When distinguishing bit vs. byte, it’s important to understand that the terms refer to vastly different sizes. Below, we’ve outlined the main differences between these two units, and how they can be used for a variety of computation purposes.
What is a bit?
To put it simply, a bit is the smallest measurable unit that can be stored on a computer. Bits are represented in binary form, which means they can either be a zero or one. When we see vast rows of 0s and 1s on a screen like The Matrix, we’re really looking at a series of bits arranged into more complex calculations. With enough bits, you can do anything on a computer. To create a bit, today’s computers distinguish “0” or “1” using lower and higher voltages that travel through the circuits.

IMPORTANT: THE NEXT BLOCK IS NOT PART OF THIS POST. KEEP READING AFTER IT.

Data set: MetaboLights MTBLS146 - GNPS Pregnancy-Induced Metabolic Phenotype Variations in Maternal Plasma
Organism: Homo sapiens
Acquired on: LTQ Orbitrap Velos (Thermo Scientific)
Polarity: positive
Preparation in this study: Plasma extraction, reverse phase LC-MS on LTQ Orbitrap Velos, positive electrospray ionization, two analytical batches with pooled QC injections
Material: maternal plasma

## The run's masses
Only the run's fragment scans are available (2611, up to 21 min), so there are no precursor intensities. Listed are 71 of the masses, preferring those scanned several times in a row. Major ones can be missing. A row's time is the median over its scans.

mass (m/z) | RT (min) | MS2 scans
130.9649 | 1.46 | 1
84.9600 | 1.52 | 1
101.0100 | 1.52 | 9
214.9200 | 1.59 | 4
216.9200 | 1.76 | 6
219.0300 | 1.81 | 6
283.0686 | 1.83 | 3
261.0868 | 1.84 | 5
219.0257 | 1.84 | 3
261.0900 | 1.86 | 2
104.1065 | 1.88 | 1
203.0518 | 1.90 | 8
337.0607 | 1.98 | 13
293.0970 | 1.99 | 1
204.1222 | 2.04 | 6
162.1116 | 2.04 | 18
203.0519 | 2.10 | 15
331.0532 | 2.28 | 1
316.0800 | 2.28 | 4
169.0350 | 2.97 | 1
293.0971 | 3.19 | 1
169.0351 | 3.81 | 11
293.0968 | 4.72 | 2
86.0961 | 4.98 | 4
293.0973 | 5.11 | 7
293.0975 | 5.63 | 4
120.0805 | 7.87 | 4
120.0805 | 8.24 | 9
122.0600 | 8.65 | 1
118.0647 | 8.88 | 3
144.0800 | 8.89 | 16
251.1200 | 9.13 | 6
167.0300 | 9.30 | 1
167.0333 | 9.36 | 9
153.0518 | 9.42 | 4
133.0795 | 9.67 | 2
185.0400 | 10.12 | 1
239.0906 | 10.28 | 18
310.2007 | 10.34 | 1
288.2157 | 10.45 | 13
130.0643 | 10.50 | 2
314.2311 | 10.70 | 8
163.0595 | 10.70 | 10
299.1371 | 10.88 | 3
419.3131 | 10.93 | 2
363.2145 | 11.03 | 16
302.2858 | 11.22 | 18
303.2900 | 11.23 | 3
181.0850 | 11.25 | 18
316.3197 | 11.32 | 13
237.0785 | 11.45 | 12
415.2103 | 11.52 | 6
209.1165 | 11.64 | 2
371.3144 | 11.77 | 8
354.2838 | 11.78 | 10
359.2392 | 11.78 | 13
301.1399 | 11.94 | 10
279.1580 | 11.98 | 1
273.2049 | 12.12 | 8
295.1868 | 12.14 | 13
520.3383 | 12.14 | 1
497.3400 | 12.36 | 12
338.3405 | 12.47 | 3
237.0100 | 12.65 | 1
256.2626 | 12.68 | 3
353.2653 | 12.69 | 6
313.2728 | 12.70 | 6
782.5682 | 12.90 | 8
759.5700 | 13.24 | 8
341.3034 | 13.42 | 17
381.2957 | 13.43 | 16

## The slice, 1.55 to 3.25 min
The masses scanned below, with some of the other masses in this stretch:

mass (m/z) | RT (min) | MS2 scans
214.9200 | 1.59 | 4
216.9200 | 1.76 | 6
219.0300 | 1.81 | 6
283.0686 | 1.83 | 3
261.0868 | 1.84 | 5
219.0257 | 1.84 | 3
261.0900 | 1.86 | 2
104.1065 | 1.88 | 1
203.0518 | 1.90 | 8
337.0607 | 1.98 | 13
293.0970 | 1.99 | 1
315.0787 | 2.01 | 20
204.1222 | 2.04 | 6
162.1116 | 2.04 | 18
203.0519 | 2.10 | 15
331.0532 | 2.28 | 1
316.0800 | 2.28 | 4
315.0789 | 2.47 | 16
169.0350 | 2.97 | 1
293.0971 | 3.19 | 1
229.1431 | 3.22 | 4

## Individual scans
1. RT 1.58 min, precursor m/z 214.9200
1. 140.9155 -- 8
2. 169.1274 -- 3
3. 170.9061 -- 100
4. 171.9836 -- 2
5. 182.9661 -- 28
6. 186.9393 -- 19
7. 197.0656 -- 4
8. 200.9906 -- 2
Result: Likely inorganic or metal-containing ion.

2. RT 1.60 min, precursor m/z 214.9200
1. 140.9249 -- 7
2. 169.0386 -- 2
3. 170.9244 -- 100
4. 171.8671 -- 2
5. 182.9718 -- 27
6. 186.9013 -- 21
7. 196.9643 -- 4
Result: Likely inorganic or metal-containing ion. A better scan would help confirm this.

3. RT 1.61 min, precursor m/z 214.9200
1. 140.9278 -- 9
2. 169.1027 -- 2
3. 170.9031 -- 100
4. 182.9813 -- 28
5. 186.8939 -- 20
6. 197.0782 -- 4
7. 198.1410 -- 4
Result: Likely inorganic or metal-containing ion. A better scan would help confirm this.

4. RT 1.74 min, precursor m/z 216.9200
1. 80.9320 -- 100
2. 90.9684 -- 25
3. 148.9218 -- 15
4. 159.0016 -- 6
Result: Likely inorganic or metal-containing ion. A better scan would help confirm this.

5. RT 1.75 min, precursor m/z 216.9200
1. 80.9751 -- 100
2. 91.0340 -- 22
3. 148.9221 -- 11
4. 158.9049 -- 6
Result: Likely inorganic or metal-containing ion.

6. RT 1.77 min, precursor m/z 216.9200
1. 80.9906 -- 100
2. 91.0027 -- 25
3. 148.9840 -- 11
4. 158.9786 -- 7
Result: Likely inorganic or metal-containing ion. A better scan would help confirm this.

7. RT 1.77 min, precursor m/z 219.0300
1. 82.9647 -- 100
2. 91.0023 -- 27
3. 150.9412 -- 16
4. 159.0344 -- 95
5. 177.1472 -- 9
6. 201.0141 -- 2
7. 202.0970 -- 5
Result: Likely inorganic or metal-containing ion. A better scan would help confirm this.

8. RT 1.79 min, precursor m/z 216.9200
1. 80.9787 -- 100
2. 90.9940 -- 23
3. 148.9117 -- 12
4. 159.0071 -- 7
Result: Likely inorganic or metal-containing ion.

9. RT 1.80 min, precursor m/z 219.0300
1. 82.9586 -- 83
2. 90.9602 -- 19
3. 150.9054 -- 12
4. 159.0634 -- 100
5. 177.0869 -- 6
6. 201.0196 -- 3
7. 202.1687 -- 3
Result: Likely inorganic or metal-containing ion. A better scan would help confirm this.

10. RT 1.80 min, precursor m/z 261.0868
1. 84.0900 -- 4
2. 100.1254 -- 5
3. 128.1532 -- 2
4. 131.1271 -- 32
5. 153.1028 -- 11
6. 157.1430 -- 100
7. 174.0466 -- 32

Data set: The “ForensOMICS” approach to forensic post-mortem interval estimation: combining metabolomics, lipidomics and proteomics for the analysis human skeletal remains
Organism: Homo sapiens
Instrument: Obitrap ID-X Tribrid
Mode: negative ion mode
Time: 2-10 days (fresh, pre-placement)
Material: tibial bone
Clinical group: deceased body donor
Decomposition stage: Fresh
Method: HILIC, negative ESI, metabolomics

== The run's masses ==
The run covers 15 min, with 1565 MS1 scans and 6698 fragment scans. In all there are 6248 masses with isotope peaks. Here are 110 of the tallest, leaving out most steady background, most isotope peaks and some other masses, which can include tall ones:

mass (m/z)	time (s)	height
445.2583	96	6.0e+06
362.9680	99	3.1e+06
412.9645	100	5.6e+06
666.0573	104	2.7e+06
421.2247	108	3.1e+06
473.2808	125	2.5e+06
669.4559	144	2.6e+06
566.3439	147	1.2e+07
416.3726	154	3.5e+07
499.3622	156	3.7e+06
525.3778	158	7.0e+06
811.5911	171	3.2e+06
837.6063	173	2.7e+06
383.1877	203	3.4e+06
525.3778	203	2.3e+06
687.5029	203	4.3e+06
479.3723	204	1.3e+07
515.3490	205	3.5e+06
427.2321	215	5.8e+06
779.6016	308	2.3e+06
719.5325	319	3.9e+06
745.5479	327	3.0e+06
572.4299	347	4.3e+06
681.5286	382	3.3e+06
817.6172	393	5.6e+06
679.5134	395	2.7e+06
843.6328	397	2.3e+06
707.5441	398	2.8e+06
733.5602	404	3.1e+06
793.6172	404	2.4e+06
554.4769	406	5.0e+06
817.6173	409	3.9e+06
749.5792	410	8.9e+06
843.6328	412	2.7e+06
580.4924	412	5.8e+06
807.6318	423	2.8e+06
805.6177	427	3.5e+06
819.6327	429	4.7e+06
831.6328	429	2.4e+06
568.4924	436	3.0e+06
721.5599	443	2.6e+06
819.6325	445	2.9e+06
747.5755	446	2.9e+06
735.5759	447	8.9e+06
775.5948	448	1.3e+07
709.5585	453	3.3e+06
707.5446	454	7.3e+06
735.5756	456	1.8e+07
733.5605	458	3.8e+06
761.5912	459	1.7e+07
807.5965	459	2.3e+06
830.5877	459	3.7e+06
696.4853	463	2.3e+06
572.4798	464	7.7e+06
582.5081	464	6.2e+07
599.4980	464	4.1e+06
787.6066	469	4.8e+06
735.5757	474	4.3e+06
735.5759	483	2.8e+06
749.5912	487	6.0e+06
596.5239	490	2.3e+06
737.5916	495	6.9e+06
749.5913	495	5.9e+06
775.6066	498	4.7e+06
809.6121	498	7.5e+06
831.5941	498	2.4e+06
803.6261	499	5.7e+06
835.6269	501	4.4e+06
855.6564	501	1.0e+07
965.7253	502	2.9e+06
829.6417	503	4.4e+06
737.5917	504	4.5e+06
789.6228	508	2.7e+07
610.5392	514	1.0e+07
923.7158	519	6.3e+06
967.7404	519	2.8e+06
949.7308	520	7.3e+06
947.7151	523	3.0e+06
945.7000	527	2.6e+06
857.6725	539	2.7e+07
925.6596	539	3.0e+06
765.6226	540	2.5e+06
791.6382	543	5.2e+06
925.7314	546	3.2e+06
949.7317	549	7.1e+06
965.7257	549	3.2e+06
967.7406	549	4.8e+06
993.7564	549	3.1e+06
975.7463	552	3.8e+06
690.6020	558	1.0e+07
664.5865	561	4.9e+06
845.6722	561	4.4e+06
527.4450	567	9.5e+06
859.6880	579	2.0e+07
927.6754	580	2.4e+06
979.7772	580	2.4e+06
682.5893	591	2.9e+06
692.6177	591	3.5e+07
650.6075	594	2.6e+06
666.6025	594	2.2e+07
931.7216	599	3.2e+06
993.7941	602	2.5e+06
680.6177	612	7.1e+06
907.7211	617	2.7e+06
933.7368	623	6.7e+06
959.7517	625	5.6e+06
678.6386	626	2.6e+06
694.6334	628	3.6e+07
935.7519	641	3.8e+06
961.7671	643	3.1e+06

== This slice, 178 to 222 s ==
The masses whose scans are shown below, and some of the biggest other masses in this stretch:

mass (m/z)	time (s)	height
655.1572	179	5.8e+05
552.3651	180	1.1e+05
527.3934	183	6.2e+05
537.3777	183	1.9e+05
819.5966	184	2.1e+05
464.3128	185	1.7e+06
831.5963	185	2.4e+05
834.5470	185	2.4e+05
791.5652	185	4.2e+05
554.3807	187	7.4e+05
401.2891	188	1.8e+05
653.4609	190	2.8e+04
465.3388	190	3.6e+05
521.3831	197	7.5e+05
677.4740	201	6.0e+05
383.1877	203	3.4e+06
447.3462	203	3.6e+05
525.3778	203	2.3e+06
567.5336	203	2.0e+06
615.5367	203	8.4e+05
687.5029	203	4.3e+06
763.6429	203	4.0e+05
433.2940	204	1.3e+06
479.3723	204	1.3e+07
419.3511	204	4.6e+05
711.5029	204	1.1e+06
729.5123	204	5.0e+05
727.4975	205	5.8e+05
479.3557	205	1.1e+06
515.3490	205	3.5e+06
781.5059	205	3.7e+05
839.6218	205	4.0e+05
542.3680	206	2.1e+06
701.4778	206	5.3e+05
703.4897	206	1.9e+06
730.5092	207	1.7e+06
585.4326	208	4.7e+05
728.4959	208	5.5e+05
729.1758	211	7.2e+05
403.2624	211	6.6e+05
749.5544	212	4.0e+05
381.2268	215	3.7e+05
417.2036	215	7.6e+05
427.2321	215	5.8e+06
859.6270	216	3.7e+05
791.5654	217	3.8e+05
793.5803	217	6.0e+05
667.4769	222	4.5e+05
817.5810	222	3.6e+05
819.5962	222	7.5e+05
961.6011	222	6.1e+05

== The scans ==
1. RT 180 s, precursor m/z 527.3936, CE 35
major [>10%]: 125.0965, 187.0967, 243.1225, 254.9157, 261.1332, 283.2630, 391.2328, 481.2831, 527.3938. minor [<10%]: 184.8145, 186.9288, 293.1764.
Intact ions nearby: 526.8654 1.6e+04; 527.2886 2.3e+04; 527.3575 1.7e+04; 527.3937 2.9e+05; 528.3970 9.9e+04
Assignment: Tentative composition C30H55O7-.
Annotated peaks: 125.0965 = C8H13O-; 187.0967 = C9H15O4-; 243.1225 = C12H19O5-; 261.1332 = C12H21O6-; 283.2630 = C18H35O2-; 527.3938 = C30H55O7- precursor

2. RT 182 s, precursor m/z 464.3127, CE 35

What about bytes?
When bits are arranged in a bundle, it allows the computer to perform multiple calculations at once using multiple bits. A bundle of eight bits is called a byte. One byte can be used to express any letter in the alphabet, via the same binary 0/1 format. For example, the letter “C” in binary is 01000011. You can combine strings of bytes to spell out entire words. In fact, when you spell out a letter on your phone or computer, that information is stored as one byte.
Bit vs. byte on the Internet
On the other hand, when it comes to Internet connection speeds, service providers do their best to make bits and bytes confusing for consumers. For example, a seasonal advertisement for high-speed internet may boast download speeds of 25 Mb per second. However, “Mb” is an abbreviation for megabits, not megabytes. This means your maximum download speed will actually be about 3.1 megabytes per second, or one-eighth the advertised speed in bits.